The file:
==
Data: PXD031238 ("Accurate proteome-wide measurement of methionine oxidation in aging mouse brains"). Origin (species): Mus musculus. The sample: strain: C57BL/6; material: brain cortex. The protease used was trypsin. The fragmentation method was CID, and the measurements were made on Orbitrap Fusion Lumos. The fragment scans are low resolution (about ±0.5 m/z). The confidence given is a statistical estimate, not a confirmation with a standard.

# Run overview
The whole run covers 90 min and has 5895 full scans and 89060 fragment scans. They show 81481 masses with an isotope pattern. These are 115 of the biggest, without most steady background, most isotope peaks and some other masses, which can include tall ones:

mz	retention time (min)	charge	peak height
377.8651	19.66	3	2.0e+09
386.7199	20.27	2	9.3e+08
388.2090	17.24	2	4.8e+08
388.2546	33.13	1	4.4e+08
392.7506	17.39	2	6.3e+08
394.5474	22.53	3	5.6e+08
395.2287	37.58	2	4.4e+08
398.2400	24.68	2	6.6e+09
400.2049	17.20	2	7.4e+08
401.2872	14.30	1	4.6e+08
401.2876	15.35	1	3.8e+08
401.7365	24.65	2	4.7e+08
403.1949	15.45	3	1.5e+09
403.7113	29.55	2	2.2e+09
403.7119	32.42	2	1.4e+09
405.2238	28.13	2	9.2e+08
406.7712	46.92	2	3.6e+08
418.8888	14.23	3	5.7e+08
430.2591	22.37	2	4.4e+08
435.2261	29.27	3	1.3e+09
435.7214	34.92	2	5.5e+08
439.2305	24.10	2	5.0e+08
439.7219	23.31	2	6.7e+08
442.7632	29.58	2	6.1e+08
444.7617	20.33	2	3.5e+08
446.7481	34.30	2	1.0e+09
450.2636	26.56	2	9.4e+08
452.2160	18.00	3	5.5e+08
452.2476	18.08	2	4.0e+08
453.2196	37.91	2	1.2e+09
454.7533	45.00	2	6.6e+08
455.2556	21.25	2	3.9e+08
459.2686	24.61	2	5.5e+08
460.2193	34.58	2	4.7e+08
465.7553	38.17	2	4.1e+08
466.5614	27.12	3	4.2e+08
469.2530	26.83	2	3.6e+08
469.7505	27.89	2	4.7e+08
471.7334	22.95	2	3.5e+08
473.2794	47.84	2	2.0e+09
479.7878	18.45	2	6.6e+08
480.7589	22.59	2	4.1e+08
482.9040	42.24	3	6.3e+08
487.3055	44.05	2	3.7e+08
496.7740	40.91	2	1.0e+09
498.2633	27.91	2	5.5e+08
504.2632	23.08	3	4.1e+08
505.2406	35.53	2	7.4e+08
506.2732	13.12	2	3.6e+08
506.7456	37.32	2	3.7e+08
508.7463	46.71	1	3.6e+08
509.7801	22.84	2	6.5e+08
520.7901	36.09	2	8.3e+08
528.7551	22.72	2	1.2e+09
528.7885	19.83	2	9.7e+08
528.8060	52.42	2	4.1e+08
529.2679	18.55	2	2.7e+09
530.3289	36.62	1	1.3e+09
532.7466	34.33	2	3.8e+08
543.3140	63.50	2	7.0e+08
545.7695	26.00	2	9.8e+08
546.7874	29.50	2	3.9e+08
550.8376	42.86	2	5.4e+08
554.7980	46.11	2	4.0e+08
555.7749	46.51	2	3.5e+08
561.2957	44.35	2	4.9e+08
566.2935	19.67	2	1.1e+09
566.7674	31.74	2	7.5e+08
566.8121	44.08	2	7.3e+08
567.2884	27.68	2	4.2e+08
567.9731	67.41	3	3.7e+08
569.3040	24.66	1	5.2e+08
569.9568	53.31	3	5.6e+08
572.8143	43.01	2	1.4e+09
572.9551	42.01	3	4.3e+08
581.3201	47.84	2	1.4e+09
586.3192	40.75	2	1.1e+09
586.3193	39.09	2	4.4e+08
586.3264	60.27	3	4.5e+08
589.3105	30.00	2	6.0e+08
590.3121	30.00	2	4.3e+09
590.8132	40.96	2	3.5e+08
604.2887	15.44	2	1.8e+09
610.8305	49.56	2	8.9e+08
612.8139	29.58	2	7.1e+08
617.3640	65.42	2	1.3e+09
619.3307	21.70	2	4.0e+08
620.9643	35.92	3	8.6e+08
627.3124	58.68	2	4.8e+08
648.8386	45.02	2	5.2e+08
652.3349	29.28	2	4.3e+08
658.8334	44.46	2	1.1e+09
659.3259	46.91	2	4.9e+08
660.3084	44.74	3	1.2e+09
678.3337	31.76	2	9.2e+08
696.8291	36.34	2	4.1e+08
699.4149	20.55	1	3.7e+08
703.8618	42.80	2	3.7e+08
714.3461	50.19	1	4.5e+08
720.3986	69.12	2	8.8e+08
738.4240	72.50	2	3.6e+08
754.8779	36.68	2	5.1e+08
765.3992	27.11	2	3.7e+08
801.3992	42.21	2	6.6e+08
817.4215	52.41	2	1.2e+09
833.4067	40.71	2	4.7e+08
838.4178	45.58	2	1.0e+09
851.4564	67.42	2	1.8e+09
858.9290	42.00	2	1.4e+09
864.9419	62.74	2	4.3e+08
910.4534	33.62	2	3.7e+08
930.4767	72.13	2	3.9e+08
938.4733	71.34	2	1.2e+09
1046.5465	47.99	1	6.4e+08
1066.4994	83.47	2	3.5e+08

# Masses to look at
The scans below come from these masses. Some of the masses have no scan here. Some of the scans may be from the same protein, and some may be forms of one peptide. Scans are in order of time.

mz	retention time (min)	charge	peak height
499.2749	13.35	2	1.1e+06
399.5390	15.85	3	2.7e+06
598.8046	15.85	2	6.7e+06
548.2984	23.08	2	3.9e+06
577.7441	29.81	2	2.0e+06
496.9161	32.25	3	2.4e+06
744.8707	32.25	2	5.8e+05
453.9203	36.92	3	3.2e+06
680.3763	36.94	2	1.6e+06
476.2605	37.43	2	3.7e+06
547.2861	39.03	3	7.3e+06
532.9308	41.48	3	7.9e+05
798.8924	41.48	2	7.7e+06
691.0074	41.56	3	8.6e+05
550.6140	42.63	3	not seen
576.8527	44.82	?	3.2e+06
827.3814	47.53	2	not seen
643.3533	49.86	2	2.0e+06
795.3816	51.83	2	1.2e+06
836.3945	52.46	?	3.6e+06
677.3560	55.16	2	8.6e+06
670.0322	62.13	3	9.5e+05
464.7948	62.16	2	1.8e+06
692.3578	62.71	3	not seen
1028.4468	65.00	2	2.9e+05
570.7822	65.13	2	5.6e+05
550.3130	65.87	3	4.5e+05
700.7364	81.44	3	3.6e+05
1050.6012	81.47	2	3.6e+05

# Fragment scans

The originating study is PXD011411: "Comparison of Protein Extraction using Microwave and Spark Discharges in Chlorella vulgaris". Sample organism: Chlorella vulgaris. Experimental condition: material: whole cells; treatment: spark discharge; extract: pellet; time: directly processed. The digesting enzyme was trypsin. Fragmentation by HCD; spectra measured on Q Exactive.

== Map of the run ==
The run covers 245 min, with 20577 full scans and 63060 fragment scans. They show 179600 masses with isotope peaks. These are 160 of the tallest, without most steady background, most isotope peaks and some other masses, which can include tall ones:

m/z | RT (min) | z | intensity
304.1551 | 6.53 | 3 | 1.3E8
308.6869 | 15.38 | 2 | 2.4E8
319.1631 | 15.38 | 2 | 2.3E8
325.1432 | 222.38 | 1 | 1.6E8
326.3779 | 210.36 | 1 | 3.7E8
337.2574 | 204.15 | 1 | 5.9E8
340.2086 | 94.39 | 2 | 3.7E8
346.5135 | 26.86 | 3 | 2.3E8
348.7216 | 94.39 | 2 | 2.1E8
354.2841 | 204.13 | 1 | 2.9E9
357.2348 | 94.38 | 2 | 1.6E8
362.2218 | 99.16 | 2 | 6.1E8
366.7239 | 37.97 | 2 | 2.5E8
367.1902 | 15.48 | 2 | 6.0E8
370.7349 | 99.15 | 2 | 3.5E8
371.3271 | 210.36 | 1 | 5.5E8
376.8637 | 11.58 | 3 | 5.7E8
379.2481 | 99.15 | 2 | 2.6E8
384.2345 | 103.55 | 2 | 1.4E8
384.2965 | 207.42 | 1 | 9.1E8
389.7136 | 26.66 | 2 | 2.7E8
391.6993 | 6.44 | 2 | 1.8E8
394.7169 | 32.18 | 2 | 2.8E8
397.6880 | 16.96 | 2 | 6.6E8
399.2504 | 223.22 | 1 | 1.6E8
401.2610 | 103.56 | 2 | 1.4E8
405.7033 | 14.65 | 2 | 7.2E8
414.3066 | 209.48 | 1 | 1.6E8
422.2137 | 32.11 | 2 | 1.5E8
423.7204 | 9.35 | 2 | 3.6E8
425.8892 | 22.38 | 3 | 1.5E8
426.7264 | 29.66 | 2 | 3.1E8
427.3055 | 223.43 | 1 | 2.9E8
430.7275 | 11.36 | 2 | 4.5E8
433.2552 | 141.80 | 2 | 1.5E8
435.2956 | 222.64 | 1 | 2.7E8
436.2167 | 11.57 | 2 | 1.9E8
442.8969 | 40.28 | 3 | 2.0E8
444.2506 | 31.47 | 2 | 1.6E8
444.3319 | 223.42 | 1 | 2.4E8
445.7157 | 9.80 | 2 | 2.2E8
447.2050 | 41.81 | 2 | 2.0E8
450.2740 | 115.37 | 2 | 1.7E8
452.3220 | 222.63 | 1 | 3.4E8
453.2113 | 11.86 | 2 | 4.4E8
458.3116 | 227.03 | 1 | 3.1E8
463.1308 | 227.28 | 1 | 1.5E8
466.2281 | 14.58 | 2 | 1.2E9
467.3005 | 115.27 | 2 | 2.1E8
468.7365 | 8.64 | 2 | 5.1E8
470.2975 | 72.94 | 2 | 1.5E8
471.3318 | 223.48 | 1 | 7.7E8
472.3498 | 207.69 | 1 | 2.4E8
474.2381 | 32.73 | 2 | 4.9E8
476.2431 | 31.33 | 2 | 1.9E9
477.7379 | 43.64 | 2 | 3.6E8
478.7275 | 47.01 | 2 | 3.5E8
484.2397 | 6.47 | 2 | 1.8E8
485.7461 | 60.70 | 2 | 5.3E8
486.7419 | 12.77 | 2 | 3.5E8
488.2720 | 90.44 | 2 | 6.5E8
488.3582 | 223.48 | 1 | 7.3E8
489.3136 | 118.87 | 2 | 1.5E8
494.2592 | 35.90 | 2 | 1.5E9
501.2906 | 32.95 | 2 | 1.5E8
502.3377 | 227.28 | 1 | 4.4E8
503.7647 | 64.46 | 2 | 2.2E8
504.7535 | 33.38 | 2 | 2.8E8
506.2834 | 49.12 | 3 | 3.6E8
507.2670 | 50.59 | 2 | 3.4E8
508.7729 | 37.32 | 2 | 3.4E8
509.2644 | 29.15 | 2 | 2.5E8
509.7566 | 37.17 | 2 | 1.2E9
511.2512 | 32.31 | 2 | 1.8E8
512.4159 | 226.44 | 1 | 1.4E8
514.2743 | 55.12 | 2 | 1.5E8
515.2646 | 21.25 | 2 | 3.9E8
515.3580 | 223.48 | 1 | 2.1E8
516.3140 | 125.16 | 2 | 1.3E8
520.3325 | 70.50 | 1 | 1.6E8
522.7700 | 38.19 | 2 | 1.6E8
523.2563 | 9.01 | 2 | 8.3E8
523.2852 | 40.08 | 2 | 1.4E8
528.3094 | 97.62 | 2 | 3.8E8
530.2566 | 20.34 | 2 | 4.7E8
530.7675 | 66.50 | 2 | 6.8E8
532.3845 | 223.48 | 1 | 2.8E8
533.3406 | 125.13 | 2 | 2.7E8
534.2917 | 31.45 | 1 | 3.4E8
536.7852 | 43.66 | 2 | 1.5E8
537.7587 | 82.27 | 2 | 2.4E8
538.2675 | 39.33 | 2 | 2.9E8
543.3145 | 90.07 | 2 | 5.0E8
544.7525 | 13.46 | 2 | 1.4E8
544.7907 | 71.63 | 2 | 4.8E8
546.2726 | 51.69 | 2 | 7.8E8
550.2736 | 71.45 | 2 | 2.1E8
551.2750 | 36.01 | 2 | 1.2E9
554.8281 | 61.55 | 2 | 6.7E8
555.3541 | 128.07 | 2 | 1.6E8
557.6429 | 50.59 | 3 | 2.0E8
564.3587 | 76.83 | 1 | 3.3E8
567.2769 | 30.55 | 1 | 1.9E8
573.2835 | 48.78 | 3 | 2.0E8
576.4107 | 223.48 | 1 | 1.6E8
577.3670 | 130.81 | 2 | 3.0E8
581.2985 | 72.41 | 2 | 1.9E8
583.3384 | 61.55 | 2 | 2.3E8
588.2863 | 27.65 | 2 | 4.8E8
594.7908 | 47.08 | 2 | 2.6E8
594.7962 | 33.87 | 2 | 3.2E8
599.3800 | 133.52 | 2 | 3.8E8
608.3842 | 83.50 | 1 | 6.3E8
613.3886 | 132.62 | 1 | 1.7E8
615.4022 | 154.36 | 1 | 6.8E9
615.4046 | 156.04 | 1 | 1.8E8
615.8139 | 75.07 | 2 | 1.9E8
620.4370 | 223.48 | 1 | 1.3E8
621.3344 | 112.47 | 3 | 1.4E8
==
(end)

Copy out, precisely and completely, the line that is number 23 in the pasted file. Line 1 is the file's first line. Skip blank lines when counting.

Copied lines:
430.2591	22.37	2	4.4e+08